- The units under review were ordered on 15Aug07 and purchased at the full retail price.
- This is my first formal review of audio components and as such, is an honest representation of what I experienced using the LessLoss products in my system.
I was first introduced to the LessLoss company and products via Marty DeWulf's "Bound For Sound" audio report, a few months ago. As I was recently bit by the audiophile upgrade bug, I was in the hunt for a new power cord and digital interconnect to mate with my new Accustic Arts front-end. The description of the LessLoss power cords and how they impacted Marty's "Big Rig" caught my attention. Contacting LessLoss via email, I promptly received a reply from Luidas, the company's main contact. In the end, I ordered three (3) 2m AC power cords, in addition to a custom 1m XLR digital interconnect. The challenge was now on for the LessLoss products, as they would have to unseat, what I felt was very good cables in my application: SLVR by TG Audio and Omega Mikro power cords and the Omega Mikro RCA terminated Planar IV digital cable. As the LessLoss company is relatively unknown and based in Europe (Kaunas, Lithuania), I was somewhat concerned with how things would progress (after all, I was making a purchase totaling $2K). Luidas however, provided timely feedback and the cables arrived 10 days after they were shipped (via postal service).
The day the cables arrived, I effectively took-off the remainder of the day from work. Was I excited? Yes! First, the appearance of the cables was very impressive; I was particularly taken by the construction and beauty of the power cables. The three conductors braided together have a solid feel to them, while allowing flexibility to snake around my 6-shelf Sistrum rack, on the way to the conditioner and wall outlet. The deep "purple" Oyaide 079 connectors give the cables a very refined look. If "looks" alone was used to determine how a cable would perform, the LessLoss would be a favorite to win in the high performance category.
My music of choice is Jazz; Oscar Peterson, Ray Brown, Lynn Arriale, Buster Williams, Bill Evans, Anthony Wilson, Wes Montgomery, Joey DeFrancesco, Roy Hargrove, Brian Bromberg... My initial impression of the cables was that they were definitely "different" than the components they were replacing. The music appeared to be better defined in space, with a more solid foundation from which the notes emerged. However the upper frequencies appeared a bit subdued with the LessLoss XLR digital cable, as compared to my reference, a Omega Mikro digital cable with tons of hi-frequency extension. The LessLoss interconnect had more meat, but with less brilliance (so it seemed). You could hear the midrange locking in nicely, while the lower frequencies were definitely making themselves known. But, initial impressions are just that..what you hear when the cables are new, with only a few hours of use. Fast forwarding, I found that what I observed before break-in is not how the cables will ultimately perform, as they reach a level of steady-state. With four (4) weeks of use, the power cords appear to allow the music to originate from a quieter and blacker background. Your ability to more clearly hear the inter-details of notes is enhanced. The attack, sustain and decay of notes originating from an acoustic Bass, were more satisfying. A more defined image of the body of the Bass instrument can be visualized. You can also play the music at elevated levels without the music sounding loud. The XLR digital cable was also maturing very well with break-in; What was initially thought to be a somewhat muted hi-frequency extension, had now opened up with just the right ratio of sparkle and brillance to realistically convey the cymbals in the "Makin' Whoopee" cut on Keter Betts' "Live At The East Coast Jazz Festival" CD. The cable presents more of the music that is there, from the perspective I believe, was intended by the musicians and the recording engineer. It removes or de-emphasizes the "hash" that can sometimes be heard, using other cables. The soundstage is not overstated but believable, and will expand and contract as the recording venue dictates. It should be noted that both the filtering power cables and the digital interconnect are not tone controls, to address large imbalances in one's system. However, both will excel at bringing out the nuances in the music, with a quieter, blacker backdrop and more robust presentation. They take what's there and presents more of it; the ebb and flow of the music is more pronounced, as is the macro dynamics. On Alan Broadbent's CD, "'Round Midnight", the cut titled "Groovin' High" is up-tempo, with Brain Bromberg on acoustic bass; what was once a bass string "tick" at the end of a note is now a "pluck" of his fingers sliding off the bass strings with more definition! What a joy to hear more readily..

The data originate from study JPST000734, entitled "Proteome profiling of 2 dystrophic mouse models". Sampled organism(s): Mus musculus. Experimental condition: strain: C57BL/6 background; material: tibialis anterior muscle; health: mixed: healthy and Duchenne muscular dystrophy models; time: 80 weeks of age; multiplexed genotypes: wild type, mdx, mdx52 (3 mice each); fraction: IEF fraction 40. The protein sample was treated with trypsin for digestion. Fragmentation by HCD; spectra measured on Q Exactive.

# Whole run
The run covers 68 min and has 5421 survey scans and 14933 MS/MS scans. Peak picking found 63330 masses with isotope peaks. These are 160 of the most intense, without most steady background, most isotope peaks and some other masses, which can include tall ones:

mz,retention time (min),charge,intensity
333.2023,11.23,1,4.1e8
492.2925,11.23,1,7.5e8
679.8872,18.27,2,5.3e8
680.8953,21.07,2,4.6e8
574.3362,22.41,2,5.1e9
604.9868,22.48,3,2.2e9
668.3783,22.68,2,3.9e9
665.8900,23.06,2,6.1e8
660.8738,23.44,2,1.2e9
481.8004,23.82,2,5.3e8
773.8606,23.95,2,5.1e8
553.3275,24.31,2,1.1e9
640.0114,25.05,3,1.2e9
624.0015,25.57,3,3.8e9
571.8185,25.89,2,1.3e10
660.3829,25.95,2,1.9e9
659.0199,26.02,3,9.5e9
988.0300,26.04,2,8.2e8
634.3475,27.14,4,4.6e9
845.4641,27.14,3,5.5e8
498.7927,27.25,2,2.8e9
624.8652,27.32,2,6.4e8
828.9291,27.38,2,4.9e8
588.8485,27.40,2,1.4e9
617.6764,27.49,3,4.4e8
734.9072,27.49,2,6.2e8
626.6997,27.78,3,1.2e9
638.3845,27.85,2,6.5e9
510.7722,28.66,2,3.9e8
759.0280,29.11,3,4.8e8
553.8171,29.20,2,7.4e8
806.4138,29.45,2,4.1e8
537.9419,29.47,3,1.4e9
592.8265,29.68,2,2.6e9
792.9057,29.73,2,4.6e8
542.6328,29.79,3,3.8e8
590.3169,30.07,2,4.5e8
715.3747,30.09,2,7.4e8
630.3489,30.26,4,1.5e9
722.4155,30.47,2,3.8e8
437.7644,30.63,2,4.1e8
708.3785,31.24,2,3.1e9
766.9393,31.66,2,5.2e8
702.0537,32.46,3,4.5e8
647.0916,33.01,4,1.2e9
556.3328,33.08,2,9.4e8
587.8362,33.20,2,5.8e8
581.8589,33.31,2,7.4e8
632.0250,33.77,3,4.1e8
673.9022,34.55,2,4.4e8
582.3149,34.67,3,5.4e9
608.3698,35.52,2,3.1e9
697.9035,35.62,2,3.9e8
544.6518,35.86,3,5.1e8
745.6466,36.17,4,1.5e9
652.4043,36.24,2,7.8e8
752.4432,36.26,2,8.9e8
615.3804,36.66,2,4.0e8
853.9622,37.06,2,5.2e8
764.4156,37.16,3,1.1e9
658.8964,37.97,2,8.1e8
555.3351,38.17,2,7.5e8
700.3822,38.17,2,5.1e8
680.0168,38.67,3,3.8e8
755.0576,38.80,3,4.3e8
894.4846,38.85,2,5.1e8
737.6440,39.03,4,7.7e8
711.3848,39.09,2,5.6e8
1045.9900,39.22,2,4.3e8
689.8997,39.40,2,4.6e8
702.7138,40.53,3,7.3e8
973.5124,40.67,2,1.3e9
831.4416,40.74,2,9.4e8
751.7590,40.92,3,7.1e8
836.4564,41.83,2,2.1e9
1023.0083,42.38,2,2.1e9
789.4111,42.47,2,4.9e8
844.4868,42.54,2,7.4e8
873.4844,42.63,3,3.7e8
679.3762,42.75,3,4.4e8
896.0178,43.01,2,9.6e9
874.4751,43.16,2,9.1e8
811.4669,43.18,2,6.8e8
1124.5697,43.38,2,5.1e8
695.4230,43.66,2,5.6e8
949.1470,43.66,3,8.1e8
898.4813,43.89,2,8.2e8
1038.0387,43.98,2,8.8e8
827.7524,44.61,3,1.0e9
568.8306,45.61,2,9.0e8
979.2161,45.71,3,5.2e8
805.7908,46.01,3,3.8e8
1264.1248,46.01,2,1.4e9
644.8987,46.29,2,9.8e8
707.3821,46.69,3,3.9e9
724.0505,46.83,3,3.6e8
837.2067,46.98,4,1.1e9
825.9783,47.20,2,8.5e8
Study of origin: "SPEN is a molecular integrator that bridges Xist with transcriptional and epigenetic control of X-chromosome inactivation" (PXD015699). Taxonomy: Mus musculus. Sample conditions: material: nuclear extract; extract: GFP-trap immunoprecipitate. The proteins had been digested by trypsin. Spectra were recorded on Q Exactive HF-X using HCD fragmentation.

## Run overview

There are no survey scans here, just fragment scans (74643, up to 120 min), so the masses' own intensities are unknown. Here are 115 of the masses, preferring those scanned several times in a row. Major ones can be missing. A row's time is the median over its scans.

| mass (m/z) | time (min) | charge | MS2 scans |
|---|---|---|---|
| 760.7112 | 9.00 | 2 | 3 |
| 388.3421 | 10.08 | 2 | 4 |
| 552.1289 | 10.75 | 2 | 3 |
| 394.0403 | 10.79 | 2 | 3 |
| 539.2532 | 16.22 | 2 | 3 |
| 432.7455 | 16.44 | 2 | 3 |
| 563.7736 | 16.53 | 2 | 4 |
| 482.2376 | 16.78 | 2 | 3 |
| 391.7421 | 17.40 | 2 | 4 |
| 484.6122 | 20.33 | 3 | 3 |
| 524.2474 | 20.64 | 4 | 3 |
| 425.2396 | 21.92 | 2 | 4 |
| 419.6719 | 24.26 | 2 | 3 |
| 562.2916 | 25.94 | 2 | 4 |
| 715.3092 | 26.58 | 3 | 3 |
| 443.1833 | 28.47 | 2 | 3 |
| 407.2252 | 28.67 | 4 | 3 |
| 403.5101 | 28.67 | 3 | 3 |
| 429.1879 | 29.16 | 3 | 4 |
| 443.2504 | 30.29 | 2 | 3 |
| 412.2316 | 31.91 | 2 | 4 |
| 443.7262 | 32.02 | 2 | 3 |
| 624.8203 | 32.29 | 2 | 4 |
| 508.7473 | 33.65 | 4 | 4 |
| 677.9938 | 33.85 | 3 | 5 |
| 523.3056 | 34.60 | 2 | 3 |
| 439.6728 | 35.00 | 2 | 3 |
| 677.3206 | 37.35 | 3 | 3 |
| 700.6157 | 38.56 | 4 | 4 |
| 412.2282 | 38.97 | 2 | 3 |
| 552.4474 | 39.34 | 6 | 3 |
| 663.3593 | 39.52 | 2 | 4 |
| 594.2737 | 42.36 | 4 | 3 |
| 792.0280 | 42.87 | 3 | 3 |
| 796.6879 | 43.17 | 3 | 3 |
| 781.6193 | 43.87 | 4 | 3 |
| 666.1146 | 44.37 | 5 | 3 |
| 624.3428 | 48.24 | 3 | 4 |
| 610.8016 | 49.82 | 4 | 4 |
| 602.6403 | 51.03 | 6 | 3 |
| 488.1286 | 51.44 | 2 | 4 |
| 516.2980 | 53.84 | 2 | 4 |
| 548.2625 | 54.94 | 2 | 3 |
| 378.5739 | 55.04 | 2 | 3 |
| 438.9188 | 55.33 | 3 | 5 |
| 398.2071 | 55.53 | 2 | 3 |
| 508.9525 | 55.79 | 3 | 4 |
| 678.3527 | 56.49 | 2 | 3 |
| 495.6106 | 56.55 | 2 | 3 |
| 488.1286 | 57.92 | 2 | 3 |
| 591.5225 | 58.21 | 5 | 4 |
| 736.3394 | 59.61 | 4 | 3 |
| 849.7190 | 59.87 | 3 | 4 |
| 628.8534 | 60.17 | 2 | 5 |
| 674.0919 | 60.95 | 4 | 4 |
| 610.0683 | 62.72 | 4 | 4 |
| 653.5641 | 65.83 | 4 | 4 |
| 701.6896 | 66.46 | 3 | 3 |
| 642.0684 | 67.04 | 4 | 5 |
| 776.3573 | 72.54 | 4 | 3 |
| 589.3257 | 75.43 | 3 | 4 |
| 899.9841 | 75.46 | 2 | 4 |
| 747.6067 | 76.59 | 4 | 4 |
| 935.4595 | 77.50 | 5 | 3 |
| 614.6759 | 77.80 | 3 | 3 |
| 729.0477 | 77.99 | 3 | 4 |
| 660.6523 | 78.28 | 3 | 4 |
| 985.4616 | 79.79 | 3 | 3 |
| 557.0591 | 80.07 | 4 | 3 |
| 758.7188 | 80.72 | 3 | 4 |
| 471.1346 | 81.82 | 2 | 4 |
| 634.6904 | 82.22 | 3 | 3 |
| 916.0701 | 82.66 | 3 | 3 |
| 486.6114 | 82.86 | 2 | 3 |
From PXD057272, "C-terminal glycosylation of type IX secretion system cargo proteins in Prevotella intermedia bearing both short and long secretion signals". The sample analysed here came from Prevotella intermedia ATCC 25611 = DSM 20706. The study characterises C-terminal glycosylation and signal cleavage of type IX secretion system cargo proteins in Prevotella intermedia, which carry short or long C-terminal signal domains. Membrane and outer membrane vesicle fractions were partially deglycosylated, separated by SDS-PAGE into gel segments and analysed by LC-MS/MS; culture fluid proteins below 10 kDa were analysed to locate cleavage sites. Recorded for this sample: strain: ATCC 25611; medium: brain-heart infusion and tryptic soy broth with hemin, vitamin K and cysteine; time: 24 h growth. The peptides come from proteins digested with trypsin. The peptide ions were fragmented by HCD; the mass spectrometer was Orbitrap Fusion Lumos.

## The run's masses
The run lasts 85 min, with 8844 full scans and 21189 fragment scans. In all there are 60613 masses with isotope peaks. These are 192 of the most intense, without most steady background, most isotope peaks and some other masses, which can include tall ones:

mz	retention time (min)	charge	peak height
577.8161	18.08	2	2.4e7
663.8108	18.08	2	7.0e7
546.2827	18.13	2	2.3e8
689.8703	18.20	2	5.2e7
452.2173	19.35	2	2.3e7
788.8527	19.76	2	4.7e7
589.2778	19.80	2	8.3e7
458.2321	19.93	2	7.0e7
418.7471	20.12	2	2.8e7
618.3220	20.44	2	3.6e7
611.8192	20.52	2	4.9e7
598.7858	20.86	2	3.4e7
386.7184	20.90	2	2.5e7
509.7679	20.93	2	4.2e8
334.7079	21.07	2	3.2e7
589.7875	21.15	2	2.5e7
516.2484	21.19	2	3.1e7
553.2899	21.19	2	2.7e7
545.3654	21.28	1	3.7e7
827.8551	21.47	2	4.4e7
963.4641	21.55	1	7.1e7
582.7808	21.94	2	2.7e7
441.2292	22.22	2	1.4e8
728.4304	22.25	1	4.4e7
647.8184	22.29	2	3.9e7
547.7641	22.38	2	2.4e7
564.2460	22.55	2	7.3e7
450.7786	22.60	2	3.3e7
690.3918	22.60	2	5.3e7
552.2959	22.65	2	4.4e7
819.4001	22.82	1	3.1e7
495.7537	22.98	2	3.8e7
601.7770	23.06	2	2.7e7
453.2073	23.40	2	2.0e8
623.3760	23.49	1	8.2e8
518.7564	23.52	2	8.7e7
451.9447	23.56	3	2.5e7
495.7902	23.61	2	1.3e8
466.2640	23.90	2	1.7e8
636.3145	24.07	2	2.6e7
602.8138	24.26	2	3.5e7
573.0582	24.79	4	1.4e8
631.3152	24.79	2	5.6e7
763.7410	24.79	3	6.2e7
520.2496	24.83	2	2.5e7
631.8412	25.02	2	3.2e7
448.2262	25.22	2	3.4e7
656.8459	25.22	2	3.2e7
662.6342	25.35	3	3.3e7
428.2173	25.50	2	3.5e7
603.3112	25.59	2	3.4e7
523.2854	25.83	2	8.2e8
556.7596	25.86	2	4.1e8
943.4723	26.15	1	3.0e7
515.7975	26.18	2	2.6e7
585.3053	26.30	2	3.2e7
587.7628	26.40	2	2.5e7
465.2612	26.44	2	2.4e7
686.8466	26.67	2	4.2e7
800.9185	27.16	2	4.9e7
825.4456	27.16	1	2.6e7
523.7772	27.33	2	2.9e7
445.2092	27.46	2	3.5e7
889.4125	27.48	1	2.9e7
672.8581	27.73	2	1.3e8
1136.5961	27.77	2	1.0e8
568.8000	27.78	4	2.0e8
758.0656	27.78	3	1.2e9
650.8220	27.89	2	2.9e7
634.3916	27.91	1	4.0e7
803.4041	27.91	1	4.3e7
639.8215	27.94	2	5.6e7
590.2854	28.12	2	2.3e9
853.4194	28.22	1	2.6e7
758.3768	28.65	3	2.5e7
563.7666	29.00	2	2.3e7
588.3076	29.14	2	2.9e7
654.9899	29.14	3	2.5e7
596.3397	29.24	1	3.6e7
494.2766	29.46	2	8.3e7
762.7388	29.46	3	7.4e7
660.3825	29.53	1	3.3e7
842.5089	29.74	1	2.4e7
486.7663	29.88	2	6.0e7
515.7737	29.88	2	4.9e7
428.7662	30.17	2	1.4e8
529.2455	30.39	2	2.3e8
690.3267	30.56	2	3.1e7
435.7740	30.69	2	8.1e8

The application of the LessLoss filtering power cables and digital interconnect in my system, has been an excellent way to get my equipment to achieve a higher level of performance as a team, at a very attractive cost of admission. Unlike some components, that only "changes" the character of one's system, but may not improve it, I feel the LessLoss cables has enhanced my enjoyment of music. As the cables settles into their long term steady-state condition, I look for an even more refined presentation.
Click to view my Virtual System
Omega Mikro Passive power cords
Virtual Dynamics Power 1
TG Audio Labs SLVR
Stealth Cloude 99
by Kpoulard on 09-30-07